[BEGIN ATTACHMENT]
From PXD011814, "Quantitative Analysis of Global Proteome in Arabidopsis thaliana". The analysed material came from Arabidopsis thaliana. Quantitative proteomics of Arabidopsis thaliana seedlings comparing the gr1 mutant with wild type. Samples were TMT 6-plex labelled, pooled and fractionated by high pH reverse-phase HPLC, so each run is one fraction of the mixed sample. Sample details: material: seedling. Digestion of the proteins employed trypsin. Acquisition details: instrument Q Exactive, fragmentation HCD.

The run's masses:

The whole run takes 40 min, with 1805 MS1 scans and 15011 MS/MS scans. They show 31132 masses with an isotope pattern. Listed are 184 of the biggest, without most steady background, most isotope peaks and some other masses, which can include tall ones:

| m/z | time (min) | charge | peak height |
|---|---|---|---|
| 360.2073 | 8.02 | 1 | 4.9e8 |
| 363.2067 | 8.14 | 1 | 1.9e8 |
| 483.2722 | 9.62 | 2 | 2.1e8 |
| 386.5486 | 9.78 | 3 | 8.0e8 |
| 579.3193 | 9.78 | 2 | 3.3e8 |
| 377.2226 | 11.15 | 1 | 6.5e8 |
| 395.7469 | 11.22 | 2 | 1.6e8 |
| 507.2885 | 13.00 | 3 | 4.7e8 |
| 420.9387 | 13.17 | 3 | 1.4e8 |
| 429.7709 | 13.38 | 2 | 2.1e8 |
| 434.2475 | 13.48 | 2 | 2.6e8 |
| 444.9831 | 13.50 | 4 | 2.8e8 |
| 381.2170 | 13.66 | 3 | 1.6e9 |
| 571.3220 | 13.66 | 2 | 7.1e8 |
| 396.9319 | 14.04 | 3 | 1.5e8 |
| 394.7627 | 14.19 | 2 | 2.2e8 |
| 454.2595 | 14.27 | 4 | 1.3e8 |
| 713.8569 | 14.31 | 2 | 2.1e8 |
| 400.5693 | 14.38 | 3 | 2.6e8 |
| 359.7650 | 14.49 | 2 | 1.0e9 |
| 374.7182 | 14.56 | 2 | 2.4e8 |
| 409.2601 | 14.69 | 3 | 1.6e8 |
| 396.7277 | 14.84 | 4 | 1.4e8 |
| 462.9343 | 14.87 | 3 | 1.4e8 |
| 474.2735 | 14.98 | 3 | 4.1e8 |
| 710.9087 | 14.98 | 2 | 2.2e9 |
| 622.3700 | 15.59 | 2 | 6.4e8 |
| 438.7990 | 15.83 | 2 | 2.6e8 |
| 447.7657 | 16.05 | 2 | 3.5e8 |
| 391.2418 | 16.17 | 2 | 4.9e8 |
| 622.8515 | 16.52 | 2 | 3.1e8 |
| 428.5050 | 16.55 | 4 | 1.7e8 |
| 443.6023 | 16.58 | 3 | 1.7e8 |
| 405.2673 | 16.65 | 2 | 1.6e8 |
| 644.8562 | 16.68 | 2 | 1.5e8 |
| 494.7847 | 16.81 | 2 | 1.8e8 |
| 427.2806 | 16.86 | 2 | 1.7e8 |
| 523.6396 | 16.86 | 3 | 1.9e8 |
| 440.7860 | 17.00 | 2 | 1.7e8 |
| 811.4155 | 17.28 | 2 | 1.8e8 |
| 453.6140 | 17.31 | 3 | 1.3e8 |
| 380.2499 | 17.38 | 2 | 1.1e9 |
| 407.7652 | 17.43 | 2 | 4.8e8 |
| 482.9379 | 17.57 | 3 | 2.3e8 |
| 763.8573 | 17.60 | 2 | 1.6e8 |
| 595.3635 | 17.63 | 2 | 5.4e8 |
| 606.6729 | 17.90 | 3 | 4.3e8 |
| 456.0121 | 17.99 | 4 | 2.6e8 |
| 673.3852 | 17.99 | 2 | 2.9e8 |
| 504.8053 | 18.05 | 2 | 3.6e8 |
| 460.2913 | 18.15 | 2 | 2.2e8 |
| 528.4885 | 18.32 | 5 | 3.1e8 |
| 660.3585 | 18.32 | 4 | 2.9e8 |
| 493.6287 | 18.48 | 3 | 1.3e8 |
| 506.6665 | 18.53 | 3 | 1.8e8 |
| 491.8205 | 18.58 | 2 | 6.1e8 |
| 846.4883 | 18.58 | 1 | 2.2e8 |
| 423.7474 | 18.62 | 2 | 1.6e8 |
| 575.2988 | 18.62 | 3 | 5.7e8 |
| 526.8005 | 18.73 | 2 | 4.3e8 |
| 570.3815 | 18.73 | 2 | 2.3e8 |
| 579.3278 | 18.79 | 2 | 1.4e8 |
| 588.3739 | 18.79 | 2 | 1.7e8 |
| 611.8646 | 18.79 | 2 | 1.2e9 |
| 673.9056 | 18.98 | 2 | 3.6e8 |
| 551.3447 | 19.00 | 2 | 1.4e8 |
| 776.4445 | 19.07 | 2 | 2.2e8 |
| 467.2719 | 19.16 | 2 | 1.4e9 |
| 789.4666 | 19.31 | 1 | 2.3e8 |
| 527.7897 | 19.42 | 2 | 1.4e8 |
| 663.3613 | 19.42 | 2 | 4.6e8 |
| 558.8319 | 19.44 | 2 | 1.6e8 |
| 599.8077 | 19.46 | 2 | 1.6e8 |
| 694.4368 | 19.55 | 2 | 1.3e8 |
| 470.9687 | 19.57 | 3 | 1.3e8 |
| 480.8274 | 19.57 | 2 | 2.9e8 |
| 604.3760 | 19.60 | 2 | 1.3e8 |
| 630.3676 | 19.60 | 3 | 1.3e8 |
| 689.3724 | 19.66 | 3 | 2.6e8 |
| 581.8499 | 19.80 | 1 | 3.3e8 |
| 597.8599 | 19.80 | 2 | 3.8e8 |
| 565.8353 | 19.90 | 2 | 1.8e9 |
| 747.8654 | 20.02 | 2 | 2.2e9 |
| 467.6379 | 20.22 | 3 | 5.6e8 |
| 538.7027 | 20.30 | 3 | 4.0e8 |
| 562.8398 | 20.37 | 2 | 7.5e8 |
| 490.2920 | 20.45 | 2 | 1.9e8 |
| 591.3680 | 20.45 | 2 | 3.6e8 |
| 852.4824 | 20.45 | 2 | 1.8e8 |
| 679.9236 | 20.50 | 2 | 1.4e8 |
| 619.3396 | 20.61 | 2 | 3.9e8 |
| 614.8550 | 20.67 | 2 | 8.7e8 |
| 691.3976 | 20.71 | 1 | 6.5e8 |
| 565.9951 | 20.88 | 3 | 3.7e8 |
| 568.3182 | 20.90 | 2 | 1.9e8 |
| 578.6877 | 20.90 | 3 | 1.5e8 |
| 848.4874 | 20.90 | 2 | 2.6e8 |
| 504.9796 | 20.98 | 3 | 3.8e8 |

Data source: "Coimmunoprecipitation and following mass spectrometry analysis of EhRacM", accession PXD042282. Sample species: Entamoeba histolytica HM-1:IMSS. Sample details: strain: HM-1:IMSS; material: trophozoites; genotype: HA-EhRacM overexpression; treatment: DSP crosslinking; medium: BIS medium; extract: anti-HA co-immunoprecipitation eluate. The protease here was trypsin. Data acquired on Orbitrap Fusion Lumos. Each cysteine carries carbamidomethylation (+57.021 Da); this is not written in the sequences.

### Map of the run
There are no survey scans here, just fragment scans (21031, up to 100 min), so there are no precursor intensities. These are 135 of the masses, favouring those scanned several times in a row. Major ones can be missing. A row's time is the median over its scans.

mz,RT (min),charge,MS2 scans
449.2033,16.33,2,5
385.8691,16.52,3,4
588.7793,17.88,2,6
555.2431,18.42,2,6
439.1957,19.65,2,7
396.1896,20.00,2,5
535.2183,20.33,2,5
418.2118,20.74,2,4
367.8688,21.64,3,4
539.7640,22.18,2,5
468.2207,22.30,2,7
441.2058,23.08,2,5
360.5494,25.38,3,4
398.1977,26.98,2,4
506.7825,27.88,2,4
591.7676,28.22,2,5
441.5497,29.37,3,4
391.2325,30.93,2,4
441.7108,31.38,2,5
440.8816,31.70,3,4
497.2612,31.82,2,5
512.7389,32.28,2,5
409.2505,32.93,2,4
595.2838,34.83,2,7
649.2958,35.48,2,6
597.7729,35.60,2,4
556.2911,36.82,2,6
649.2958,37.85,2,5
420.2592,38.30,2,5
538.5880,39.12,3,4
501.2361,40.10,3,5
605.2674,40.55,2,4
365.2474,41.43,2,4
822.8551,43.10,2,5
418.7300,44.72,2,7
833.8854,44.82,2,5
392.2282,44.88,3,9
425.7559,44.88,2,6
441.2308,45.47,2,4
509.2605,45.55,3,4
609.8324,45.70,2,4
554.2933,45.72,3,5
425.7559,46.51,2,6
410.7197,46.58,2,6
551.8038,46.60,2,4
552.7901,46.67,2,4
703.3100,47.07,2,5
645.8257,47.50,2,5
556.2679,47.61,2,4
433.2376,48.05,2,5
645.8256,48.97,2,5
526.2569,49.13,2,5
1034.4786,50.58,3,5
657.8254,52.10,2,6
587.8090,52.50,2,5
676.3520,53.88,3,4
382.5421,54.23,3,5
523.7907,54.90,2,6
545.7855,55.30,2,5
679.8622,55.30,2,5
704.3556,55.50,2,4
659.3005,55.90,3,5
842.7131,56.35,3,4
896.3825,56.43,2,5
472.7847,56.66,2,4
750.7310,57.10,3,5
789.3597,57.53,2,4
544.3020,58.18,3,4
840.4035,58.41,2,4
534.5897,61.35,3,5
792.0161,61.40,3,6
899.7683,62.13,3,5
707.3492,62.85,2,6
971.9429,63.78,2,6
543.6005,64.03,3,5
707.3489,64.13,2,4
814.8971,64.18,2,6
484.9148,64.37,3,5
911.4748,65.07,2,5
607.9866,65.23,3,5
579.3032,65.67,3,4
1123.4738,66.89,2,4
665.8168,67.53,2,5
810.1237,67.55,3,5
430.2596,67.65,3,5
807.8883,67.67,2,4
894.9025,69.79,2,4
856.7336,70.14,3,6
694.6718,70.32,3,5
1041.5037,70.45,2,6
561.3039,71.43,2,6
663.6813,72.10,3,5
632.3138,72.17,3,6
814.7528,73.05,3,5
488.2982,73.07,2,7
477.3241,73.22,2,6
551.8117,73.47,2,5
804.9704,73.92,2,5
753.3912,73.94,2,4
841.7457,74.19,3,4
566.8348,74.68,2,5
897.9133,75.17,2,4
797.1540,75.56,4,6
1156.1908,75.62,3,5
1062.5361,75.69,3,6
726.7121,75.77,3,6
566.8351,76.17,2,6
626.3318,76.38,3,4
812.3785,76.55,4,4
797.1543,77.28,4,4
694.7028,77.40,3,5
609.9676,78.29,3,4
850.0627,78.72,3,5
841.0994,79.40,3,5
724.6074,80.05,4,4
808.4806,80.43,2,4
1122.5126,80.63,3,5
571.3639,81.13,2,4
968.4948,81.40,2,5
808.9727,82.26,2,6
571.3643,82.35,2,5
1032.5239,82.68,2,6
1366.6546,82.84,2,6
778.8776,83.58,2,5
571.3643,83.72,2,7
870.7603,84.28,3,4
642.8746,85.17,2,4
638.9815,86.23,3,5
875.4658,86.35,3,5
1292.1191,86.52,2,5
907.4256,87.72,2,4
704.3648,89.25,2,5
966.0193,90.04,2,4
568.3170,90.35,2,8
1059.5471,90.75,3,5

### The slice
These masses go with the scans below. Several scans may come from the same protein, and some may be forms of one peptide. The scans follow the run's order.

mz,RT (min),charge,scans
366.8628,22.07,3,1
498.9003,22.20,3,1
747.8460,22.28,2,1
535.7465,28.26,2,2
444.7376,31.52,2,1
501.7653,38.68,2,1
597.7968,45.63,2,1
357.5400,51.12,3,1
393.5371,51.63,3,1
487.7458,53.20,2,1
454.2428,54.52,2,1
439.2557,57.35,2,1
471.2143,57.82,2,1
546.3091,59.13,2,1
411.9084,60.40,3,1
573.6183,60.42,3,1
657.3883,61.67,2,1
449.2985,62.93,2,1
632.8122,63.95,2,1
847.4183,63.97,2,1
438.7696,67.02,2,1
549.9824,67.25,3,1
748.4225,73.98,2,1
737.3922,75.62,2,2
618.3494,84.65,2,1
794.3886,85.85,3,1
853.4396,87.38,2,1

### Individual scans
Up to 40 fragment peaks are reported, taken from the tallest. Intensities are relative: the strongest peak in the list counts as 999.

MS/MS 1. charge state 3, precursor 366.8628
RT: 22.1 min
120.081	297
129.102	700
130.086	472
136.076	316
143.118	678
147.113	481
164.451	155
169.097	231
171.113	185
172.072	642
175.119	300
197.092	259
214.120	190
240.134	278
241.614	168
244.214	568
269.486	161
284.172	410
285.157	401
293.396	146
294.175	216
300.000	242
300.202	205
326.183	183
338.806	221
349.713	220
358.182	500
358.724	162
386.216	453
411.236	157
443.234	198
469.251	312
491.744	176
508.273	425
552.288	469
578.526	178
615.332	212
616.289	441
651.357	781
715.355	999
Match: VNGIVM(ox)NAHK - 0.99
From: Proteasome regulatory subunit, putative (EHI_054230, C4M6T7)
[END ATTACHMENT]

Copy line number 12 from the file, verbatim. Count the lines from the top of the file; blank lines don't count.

| 395.7469 | 11.22 | 2 | 1.6e8 |